What does a 13-year-old girl who survived a bomb blast in Rajasthan; the world’s youngest IBM Watson programmer; the CEO of a nonprofit that has recovered 1 million pounds of food, and a flight director for NASA’s mission control, have in common?
They are all guests on Sony Pictures Networks’ (Sony) television series Keys to Kismat and among the network’s latest endeavor to feature the untold stories of Indians in America.
Produced and hosted by Nisha Mathur, Keys to Kismat airs Sundays at 6:30 PM EST on Sony Pictures Networks.
The show spotlights the successes Indian Americans and addresses a broad spectrum of issues that need attention, says Jaideep Janakiram, senior vice president of International Business and Head of the Americas at Sony Pictures Networks.
“At Sony, we pride ourselves on family-based programming. Keys to Kismat fits into our buckets of family-based entertainment and educational programming. And it’s a great give-back to the community from Sony’s end,” Janakiram said in an interview to News India Times.
Janakiram said that the show has received a strong response on social media, one of the network’s primary feedback channels, and fills the existing gap in programming aimed at Indians living in the American diaspora.
Despite being among the fastest-growing ethnic groups in the United States, rising in population by nearly 70% in the last decade, except for a few narratives, the real-life stories of Indian Americans living in the US remain conspicuously absent from mainstream media outlets.
Mathur, a television veteran who was awarded the Indian Academy Award for Women’s Excellence for two consecutive years, says that she’s been given a powerful medium for telling stories capable of reaching the masses. And she hopes to use television to make a difference in peoples’ lives and inspire viewers to action.
“Television can be a tremendous force. It can educate great numbers of people about the world around them and shed light on topics that are often pushed under the rug,” Mathur said in an interview to News India Times. “I feel privileged to share the real stories of those who want to make a difference in the community and start a movement,” she added.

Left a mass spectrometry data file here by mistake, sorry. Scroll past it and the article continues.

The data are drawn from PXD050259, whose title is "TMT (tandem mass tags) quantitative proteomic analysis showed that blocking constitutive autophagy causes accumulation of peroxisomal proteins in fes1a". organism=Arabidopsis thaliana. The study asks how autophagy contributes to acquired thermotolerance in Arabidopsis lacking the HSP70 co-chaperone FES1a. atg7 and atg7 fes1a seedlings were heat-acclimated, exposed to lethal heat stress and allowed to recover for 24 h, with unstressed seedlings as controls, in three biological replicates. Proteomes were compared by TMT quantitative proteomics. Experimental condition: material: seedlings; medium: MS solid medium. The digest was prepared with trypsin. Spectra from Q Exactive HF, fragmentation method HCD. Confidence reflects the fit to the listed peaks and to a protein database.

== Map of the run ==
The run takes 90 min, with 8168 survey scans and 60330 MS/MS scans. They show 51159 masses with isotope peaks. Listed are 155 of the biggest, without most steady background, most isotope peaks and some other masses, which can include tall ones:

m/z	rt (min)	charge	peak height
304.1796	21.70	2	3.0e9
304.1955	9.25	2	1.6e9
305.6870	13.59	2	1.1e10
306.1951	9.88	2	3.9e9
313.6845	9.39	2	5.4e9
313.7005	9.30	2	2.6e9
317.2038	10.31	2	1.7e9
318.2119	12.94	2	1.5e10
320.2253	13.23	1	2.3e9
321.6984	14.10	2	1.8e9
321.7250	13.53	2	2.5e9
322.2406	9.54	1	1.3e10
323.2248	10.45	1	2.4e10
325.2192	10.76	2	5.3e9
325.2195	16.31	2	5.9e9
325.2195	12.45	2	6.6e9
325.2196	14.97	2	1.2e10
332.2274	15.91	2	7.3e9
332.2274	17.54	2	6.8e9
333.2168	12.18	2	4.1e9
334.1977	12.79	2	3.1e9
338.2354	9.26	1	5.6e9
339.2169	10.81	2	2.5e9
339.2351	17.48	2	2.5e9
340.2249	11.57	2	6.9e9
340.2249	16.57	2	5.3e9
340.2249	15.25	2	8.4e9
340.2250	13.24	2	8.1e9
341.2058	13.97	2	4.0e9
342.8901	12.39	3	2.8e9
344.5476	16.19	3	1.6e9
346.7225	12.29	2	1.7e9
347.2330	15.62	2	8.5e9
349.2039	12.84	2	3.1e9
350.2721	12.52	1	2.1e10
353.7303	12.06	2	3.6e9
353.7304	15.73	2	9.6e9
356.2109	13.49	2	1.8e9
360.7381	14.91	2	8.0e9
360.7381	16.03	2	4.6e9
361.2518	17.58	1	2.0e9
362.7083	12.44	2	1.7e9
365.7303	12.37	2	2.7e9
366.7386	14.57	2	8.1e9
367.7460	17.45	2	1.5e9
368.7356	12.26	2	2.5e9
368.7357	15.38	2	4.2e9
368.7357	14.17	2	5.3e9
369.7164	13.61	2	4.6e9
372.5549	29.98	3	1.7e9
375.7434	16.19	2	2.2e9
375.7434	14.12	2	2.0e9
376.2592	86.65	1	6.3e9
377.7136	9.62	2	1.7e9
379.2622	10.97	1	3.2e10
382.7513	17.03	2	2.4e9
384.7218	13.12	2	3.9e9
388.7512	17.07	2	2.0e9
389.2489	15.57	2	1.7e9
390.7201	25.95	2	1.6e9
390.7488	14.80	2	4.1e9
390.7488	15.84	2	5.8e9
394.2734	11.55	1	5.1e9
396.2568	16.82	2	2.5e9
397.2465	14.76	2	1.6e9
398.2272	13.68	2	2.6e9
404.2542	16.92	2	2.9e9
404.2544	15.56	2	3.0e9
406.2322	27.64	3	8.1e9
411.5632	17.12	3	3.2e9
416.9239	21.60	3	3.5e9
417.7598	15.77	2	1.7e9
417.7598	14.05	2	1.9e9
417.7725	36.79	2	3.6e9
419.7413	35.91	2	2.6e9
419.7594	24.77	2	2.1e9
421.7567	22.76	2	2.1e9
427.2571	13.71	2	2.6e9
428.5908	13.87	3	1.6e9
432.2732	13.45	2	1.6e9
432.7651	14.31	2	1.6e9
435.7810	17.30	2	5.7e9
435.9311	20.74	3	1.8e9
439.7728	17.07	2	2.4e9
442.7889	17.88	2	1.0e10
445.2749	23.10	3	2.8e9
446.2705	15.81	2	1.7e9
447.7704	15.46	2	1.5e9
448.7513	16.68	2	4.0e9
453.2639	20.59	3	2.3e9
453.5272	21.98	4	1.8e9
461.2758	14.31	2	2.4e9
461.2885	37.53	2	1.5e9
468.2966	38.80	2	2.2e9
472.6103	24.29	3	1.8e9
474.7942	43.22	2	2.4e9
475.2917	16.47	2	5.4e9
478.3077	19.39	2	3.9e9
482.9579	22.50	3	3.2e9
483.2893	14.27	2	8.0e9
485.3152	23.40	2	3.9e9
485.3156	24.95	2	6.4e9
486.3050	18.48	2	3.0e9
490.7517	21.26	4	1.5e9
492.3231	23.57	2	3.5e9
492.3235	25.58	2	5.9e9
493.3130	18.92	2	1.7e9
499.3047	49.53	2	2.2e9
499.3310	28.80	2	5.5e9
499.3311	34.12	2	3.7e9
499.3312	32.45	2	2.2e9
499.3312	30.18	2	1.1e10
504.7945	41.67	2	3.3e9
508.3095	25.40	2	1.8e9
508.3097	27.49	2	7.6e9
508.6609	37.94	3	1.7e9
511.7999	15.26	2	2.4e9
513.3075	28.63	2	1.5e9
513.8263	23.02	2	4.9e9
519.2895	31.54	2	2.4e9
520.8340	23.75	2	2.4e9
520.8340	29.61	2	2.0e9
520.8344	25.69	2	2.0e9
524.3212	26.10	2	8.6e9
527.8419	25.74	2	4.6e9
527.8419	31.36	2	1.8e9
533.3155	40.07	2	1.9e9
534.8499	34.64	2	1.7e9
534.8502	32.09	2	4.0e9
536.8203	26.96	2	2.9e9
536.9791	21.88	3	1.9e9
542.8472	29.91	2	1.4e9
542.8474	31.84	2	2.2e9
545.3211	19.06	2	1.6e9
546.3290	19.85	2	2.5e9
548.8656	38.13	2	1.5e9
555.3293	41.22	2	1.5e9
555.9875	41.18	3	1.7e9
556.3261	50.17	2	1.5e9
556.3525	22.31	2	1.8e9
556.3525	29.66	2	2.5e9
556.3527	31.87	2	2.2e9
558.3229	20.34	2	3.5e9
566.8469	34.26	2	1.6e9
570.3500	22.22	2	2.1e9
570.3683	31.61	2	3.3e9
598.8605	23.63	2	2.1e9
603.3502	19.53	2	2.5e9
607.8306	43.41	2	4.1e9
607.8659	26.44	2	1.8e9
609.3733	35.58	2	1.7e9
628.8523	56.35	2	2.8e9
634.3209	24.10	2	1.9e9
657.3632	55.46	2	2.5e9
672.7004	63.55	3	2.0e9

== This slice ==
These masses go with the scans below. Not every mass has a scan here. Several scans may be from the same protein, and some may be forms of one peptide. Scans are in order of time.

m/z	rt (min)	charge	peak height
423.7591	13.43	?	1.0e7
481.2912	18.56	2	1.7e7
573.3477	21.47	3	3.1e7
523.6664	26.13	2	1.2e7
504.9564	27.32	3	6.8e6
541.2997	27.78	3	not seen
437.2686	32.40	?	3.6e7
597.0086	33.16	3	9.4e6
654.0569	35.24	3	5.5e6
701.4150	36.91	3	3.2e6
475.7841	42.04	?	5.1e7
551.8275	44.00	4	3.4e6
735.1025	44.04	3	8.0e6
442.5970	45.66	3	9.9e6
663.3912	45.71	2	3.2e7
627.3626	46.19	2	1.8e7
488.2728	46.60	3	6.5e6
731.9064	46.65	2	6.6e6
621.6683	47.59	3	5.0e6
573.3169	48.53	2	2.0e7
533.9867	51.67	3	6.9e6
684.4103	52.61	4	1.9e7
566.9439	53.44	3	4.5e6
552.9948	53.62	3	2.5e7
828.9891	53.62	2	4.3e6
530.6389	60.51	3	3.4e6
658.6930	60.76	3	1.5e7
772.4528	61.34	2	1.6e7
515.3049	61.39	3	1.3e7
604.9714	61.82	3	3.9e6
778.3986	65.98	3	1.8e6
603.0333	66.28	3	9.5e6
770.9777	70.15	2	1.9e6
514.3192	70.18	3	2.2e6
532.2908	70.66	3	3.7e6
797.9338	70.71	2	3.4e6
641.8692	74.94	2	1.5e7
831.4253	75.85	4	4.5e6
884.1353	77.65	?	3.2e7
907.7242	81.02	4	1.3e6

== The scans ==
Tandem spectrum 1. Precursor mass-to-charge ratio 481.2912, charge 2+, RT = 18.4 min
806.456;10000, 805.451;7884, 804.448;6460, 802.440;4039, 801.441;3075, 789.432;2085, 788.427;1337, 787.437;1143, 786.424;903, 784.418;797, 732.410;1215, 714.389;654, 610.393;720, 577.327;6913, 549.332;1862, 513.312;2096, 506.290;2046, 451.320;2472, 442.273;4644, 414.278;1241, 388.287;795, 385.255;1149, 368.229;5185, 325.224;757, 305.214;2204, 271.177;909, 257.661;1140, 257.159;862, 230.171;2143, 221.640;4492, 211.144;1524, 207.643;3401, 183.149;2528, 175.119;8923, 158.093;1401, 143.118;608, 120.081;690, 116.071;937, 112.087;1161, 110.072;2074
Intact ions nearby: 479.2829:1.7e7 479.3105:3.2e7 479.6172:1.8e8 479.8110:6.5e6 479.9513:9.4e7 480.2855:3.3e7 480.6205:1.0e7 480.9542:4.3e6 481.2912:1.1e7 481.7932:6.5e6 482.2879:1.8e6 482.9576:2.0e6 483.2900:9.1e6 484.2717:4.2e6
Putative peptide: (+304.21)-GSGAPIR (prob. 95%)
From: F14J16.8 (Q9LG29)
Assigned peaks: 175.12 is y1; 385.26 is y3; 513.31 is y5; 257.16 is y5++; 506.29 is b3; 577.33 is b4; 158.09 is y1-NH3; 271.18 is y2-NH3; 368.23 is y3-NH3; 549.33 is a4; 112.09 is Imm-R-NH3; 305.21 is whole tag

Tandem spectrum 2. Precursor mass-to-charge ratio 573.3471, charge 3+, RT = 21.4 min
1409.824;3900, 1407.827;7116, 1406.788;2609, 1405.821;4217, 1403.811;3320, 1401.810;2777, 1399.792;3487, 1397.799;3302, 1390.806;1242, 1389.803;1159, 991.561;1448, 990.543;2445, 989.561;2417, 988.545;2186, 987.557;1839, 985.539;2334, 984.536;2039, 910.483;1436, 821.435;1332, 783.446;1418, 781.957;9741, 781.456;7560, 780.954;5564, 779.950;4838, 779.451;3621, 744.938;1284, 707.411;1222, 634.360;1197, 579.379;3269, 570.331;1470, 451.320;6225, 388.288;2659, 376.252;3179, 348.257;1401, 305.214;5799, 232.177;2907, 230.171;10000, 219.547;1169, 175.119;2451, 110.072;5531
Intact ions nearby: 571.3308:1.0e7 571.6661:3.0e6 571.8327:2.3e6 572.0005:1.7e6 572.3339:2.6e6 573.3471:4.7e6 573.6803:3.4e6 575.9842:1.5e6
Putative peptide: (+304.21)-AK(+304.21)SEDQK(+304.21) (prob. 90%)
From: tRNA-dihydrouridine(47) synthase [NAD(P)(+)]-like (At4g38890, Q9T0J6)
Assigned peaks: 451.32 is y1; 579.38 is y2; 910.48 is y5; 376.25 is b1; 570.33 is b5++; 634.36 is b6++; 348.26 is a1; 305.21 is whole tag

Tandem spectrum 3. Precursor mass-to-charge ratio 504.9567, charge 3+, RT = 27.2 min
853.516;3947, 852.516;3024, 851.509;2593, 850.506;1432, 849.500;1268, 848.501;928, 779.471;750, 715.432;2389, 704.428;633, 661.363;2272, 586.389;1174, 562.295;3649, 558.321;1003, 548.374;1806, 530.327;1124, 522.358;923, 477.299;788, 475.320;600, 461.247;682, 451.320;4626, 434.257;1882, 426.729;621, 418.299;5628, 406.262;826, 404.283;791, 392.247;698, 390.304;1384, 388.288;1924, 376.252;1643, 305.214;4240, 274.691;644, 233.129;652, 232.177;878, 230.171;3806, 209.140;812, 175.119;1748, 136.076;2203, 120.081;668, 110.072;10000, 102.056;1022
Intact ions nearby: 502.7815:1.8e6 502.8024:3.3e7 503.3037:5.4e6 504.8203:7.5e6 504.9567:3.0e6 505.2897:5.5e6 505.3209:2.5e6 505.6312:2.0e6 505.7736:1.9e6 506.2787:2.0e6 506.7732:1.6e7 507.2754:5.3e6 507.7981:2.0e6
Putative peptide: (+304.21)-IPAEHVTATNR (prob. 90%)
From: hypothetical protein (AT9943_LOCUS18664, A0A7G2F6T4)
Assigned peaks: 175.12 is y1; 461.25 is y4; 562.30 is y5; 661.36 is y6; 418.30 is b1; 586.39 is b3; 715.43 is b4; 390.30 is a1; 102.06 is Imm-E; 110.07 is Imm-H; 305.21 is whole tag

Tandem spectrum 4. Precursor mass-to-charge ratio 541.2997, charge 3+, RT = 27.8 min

A former producer and host of TV Asia’s Shades of Shakti, which focused on women’s empowerment, Mathur said that she realized that it was not just women who needed their stories to be told.
“I wanted to create a platform to tell the stories of entrepreneurs, men, children, families and organizations,” said Mathur.
It was then that Mathur said she went to Sony to pitch Keys of Kismat.
Mathur says everyday heroes aren’t found; they need to be discovered. The show’s content is developed by listening to what is happening in the US and India, said Mathur.
“The stories are just right out there in front of you. It’s about talking and getting perspective from those who are leaders on that subject matter,” Mathur said.
Keys to Kismat tackles tough, sensitive topics like unconventional career paths, infertility, bullying, human trafficking, domestic violence; and LGBTQ topics such as same-sex marriage; relevant to younger audiences.
Mathur talked about the show’s upcoming episode on human trafficking which features Shweta Katti, one of the first South Asian girls to come out of the red light area in Mumbai and pursue education in Bart College in New York.
The episode features interviews with makers of Love Sonia, a film about the harrowing account of two sisters trapped in the sex trade in Mumbai’s red light areas. It also has an interview with Ruchita Gupta, anti-trafficking advocate and founder of Apne Aap Worldwide, an organization which helps to empower girls in the sex industry, to gain sustainable skills to end the generational cycle sex abuse.
“To create any change, you have to have people who are willing to share their stories. When change needs to happen, it takes the courage of just one story to give inspiration to others,” Mathur said.
With each season and episode, the show aims to come full circle, feature multiple angles and carry the topics with greater gravity, she added.
Mathur says that it’s through the help of the show’s key sponsors Daawat Basmati Rice, Vibha OORRA and Malani Jewelers that shows like Keys to Kismat reach local communities.
Capturing the interest of young Indian American viewers through locally produced content remains a key focus for Sony as well, says Janakiram.
“We want to attract the younger generations- millennials and gen-Zs. There is great potential to produce more local content, rather than programming being one-directional from the Indian subcontinent to the international market,” Janakiram said.
To this end, Sony has launched the popular series Meet the Drapers, a ground-breaking reality TV show where viewers get to decide the next big tech idea. It will launch its third season and join the network’s programming successes, such as the South Asian Spelling Bee and AVS – its long-standing Bollywood and community entertainment platform.
Janakiram says he’s passionate about and a big advocate for local programming. That as a collective we have just hit the tip of the iceberg, he reckons.
“There is a lot of talent and storylines to be told from here in the US. We want to hear directly from viewers about what they want to see,” said Janakiram, encouraging viewers to reach out to the network with their ideas and feedback.